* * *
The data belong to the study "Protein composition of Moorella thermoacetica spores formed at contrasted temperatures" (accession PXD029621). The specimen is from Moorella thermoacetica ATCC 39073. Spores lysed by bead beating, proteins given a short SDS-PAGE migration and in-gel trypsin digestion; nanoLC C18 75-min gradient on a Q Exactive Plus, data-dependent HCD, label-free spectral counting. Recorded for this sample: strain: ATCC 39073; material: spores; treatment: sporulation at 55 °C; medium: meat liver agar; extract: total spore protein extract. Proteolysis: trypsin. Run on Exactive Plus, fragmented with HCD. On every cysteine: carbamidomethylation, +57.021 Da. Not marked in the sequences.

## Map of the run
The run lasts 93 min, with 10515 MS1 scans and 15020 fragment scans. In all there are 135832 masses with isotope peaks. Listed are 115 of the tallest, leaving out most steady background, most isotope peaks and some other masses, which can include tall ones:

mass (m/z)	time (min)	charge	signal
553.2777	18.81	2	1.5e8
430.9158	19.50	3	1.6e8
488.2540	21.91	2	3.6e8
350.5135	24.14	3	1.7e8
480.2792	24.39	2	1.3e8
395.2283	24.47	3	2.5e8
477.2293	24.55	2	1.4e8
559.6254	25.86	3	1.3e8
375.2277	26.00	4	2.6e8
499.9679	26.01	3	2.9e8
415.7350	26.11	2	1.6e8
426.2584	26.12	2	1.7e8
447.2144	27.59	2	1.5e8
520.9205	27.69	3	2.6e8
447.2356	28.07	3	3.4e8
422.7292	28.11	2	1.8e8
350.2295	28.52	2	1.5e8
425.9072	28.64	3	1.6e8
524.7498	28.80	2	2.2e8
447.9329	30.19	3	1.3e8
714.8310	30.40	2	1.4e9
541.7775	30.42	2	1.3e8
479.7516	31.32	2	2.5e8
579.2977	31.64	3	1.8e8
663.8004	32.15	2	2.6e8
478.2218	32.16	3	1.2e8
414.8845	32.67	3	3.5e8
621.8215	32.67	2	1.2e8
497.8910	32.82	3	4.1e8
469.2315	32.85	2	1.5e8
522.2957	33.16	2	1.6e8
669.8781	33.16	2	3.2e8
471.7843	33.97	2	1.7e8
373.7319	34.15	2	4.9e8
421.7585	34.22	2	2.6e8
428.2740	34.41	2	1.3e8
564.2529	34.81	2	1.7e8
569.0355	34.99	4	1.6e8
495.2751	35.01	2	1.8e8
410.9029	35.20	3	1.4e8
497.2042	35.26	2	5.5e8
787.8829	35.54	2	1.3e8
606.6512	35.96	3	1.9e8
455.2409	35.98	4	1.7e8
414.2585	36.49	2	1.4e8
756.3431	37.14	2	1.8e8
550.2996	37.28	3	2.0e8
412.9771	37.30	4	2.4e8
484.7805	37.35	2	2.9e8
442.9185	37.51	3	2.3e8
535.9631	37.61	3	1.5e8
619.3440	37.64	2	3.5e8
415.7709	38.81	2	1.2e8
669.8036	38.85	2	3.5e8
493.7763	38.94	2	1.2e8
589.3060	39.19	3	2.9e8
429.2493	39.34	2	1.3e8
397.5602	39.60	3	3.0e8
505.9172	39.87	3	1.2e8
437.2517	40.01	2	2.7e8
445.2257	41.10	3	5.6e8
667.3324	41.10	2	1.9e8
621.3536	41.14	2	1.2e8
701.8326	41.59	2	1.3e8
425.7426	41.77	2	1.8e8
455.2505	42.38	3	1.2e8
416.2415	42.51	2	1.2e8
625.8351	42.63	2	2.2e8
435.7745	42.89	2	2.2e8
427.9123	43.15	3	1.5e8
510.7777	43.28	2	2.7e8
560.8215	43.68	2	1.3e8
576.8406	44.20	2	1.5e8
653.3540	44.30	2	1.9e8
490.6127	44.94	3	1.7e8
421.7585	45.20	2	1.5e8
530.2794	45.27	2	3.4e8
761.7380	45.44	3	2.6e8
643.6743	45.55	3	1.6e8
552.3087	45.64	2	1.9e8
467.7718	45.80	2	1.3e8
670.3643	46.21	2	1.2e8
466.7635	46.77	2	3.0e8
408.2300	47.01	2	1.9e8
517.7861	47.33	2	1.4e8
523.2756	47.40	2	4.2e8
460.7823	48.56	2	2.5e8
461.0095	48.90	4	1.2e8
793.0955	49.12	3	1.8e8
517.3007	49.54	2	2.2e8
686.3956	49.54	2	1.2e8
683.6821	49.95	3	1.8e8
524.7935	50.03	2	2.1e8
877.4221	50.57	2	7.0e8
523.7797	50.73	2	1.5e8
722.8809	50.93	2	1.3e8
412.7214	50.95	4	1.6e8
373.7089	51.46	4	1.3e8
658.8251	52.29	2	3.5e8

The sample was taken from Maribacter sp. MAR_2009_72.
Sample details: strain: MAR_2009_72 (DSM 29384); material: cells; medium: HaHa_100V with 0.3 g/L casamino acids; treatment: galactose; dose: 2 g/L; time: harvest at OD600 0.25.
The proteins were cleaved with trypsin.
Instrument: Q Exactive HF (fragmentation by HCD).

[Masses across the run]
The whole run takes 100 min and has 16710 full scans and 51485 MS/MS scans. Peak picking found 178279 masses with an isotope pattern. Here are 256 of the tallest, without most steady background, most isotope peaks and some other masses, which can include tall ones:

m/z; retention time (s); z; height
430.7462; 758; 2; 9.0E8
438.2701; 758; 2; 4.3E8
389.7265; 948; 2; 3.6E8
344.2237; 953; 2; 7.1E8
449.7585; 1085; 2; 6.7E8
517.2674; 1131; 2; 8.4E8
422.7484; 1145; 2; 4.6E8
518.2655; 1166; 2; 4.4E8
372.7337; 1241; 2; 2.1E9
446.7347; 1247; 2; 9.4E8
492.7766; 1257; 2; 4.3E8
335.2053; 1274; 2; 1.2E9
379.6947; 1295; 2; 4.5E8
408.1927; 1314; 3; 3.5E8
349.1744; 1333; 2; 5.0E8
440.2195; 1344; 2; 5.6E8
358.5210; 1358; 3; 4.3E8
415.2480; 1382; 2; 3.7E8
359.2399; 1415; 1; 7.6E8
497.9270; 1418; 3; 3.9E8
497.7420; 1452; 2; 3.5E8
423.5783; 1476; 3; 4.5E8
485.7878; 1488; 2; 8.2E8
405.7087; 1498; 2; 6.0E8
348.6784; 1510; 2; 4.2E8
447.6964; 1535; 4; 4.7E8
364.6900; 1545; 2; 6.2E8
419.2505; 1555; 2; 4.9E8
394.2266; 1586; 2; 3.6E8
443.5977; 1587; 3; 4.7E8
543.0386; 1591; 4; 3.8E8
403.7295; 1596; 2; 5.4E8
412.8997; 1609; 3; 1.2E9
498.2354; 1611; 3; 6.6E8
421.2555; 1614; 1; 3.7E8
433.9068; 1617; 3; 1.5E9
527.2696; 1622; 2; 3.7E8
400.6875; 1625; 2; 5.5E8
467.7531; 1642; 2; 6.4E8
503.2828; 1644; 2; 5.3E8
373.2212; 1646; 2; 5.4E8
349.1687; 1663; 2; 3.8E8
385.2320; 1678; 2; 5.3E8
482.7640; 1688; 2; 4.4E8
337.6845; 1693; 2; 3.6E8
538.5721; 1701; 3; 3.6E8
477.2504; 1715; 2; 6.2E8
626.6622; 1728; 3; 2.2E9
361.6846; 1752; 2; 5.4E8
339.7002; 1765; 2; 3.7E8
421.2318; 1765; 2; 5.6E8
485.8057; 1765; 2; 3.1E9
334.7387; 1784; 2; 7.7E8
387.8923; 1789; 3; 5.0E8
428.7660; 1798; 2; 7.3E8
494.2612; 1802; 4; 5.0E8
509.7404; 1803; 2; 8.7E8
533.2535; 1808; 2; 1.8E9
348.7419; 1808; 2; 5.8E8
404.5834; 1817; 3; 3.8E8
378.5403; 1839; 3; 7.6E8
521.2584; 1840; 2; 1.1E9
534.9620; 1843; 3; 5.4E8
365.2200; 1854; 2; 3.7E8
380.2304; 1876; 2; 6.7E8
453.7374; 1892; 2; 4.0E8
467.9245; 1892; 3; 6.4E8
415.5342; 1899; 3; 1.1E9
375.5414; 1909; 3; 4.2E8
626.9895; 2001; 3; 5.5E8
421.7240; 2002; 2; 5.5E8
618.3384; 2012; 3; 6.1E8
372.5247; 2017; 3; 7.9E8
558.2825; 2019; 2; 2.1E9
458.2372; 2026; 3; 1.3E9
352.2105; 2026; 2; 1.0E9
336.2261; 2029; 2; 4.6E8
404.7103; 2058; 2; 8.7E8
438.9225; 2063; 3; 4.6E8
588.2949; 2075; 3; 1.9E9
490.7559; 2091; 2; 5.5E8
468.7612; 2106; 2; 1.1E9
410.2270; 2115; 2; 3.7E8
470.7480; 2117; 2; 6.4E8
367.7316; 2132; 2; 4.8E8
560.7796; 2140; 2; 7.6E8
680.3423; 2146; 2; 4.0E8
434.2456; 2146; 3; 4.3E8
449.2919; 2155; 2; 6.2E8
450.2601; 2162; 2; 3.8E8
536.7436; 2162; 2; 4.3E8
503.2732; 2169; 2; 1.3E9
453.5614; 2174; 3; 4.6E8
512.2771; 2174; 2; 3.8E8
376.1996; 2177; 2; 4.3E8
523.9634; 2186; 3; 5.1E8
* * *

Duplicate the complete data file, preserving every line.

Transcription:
The data belong to the study "Protein composition of Moorella thermoacetica spores formed at contrasted temperatures" (accession PXD029621). The specimen is from Moorella thermoacetica ATCC 39073. Spores lysed by bead beating, proteins given a short SDS-PAGE migration and in-gel trypsin digestion; nanoLC C18 75-min gradient on a Q Exactive Plus, data-dependent HCD, label-free spectral counting. Recorded for this sample: strain: ATCC 39073; material: spores; treatment: sporulation at 55 °C; medium: meat liver agar; extract: total spore protein extract. Proteolysis: trypsin. Run on Exactive Plus, fragmented with HCD. On every cysteine: carbamidomethylation, +57.021 Da. Not marked in the sequences.

## Map of the run
The run lasts 93 min, with 10515 MS1 scans and 15020 fragment scans. In all there are 135832 masses with isotope peaks. Listed are 115 of the tallest, leaving out most steady background, most isotope peaks and some other masses, which can include tall ones:

mass (m/z)	time (min)	charge	signal
553.2777	18.81	2	1.5e8
430.9158	19.50	3	1.6e8
488.2540	21.91	2	3.6e8
350.5135	24.14	3	1.7e8
480.2792	24.39	2	1.3e8
395.2283	24.47	3	2.5e8
477.2293	24.55	2	1.4e8
559.6254	25.86	3	1.3e8
375.2277	26.00	4	2.6e8
499.9679	26.01	3	2.9e8
415.7350	26.11	2	1.6e8
426.2584	26.12	2	1.7e8
447.2144	27.59	2	1.5e8
520.9205	27.69	3	2.6e8
447.2356	28.07	3	3.4e8
422.7292	28.11	2	1.8e8
350.2295	28.52	2	1.5e8
425.9072	28.64	3	1.6e8
524.7498	28.80	2	2.2e8
447.9329	30.19	3	1.3e8
714.8310	30.40	2	1.4e9
541.7775	30.42	2	1.3e8
479.7516	31.32	2	2.5e8
579.2977	31.64	3	1.8e8
663.8004	32.15	2	2.6e8
478.2218	32.16	3	1.2e8
414.8845	32.67	3	3.5e8
621.8215	32.67	2	1.2e8
497.8910	32.82	3	4.1e8
469.2315	32.85	2	1.5e8
522.2957	33.16	2	1.6e8
669.8781	33.16	2	3.2e8
471.7843	33.97	2	1.7e8
373.7319	34.15	2	4.9e8
421.7585	34.22	2	2.6e8
428.2740	34.41	2	1.3e8
564.2529	34.81	2	1.7e8
569.0355	34.99	4	1.6e8
495.2751	35.01	2	1.8e8
410.9029	35.20	3	1.4e8
497.2042	35.26	2	5.5e8
787.8829	35.54	2	1.3e8
606.6512	35.96	3	1.9e8
455.2409	35.98	4	1.7e8
414.2585	36.49	2	1.4e8
756.3431	37.14	2	1.8e8
550.2996	37.28	3	2.0e8
412.9771	37.30	4	2.4e8
484.7805	37.35	2	2.9e8
442.9185	37.51	3	2.3e8
535.9631	37.61	3	1.5e8
619.3440	37.64	2	3.5e8
415.7709	38.81	2	1.2e8
669.8036	38.85	2	3.5e8
493.7763	38.94	2	1.2e8
589.3060	39.19	3	2.9e8
429.2493	39.34	2	1.3e8
397.5602	39.60	3	3.0e8
505.9172	39.87	3	1.2e8
437.2517	40.01	2	2.7e8
445.2257	41.10	3	5.6e8
667.3324	41.10	2	1.9e8
621.3536	41.14	2	1.2e8
701.8326	41.59	2	1.3e8
425.7426	41.77	2	1.8e8
455.2505	42.38	3	1.2e8
416.2415	42.51	2	1.2e8
625.8351	42.63	2	2.2e8
435.7745	42.89	2	2.2e8
427.9123	43.15	3	1.5e8
510.7777	43.28	2	2.7e8
560.8215	43.68	2	1.3e8
576.8406	44.20	2	1.5e8
653.3540	44.30	2	1.9e8
490.6127	44.94	3	1.7e8
421.7585	45.20	2	1.5e8
530.2794	45.27	2	3.4e8
761.7380	45.44	3	2.6e8
643.6743	45.55	3	1.6e8
552.3087	45.64	2	1.9e8
467.7718	45.80	2	1.3e8
670.3643	46.21	2	1.2e8
466.7635	46.77	2	3.0e8
408.2300	47.01	2	1.9e8
517.7861	47.33	2	1.4e8
523.2756	47.40	2	4.2e8
460.7823	48.56	2	2.5e8
461.0095	48.90	4	1.2e8
793.0955	49.12	3	1.8e8
517.3007	49.54	2	2.2e8
686.3956	49.54	2	1.2e8
683.6821	49.95	3	1.8e8
524.7935	50.03	2	2.1e8
877.4221	50.57	2	7.0e8
523.7797	50.73	2	1.5e8
722.8809	50.93	2	1.3e8
412.7214	50.95	4	1.6e8
373.7089	51.46	4	1.3e8
658.8251	52.29	2	3.5e8

The sample was taken from Maribacter sp. MAR_2009_72.
Sample details: strain: MAR_2009_72 (DSM 29384); material: cells; medium: HaHa_100V with 0.3 g/L casamino acids; treatment: galactose; dose: 2 g/L; time: harvest at OD600 0.25.
The proteins were cleaved with trypsin.
Instrument: Q Exactive HF (fragmentation by HCD).

[Masses across the run]
The whole run takes 100 min and has 16710 full scans and 51485 MS/MS scans. Peak picking found 178279 masses with an isotope pattern. Here are 256 of the tallest, without most steady background, most isotope peaks and some other masses, which can include tall ones:

m/z; retention time (s); z; height
430.7462; 758; 2; 9.0E8
438.2701; 758; 2; 4.3E8
389.7265; 948; 2; 3.6E8
344.2237; 953; 2; 7.1E8
449.7585; 1085; 2; 6.7E8
517.2674; 1131; 2; 8.4E8
422.7484; 1145; 2; 4.6E8
518.2655; 1166; 2; 4.4E8
372.7337; 1241; 2; 2.1E9
446.7347; 1247; 2; 9.4E8
492.7766; 1257; 2; 4.3E8
335.2053; 1274; 2; 1.2E9
379.6947; 1295; 2; 4.5E8
408.1927; 1314; 3; 3.5E8
349.1744; 1333; 2; 5.0E8
440.2195; 1344; 2; 5.6E8
358.5210; 1358; 3; 4.3E8
415.2480; 1382; 2; 3.7E8
359.2399; 1415; 1; 7.6E8
497.9270; 1418; 3; 3.9E8
497.7420; 1452; 2; 3.5E8
423.5783; 1476; 3; 4.5E8
485.7878; 1488; 2; 8.2E8
405.7087; 1498; 2; 6.0E8
348.6784; 1510; 2; 4.2E8
447.6964; 1535; 4; 4.7E8
364.6900; 1545; 2; 6.2E8
419.2505; 1555; 2; 4.9E8
394.2266; 1586; 2; 3.6E8
443.5977; 1587; 3; 4.7E8
543.0386; 1591; 4; 3.8E8
403.7295; 1596; 2; 5.4E8
412.8997; 1609; 3; 1.2E9
498.2354; 1611; 3; 6.6E8
421.2555; 1614; 1; 3.7E8
433.9068; 1617; 3; 1.5E9
527.2696; 1622; 2; 3.7E8
400.6875; 1625; 2; 5.5E8
467.7531; 1642; 2; 6.4E8
503.2828; 1644; 2; 5.3E8
373.2212; 1646; 2; 5.4E8
349.1687; 1663; 2; 3.8E8
385.2320; 1678; 2; 5.3E8
482.7640; 1688; 2; 4.4E8
337.6845; 1693; 2; 3.6E8
538.5721; 1701; 3; 3.6E8
477.2504; 1715; 2; 6.2E8
626.6622; 1728; 3; 2.2E9
361.6846; 1752; 2; 5.4E8
339.7002; 1765; 2; 3.7E8
421.2318; 1765; 2; 5.6E8
485.8057; 1765; 2; 3.1E9
334.7387; 1784; 2; 7.7E8
387.8923; 1789; 3; 5.0E8
428.7660; 1798; 2; 7.3E8
494.2612; 1802; 4; 5.0E8
509.7404; 1803; 2; 8.7E8
533.2535; 1808; 2; 1.8E9
348.7419; 1808; 2; 5.8E8
404.5834; 1817; 3; 3.8E8
378.5403; 1839; 3; 7.6E8
521.2584; 1840; 2; 1.1E9
534.9620; 1843; 3; 5.4E8
365.2200; 1854; 2; 3.7E8
380.2304; 1876; 2; 6.7E8
453.7374; 1892; 2; 4.0E8
467.9245; 1892; 3; 6.4E8
415.5342; 1899; 3; 1.1E9
375.5414; 1909; 3; 4.2E8
626.9895; 2001; 3; 5.5E8
421.7240; 2002; 2; 5.5E8
618.3384; 2012; 3; 6.1E8
372.5247; 2017; 3; 7.9E8
558.2825; 2019; 2; 2.1E9
458.2372; 2026; 3; 1.3E9
352.2105; 2026; 2; 1.0E9
336.2261; 2029; 2; 4.6E8
404.7103; 2058; 2; 8.7E8
438.9225; 2063; 3; 4.6E8
588.2949; 2075; 3; 1.9E9
490.7559; 2091; 2; 5.5E8
468.7612; 2106; 2; 1.1E9
410.2270; 2115; 2; 3.7E8
470.7480; 2117; 2; 6.4E8
367.7316; 2132; 2; 4.8E8
560.7796; 2140; 2; 7.6E8
680.3423; 2146; 2; 4.0E8
434.2456; 2146; 3; 4.3E8
449.2919; 2155; 2; 6.2E8
450.2601; 2162; 2; 3.8E8
536.7436; 2162; 2; 4.3E8
503.2732; 2169; 2; 1.3E9
453.5614; 2174; 3; 4.6E8
512.2771; 2174; 2; 3.8E8
376.1996; 2177; 2; 4.3E8
523.9634; 2186; 3; 5.1E8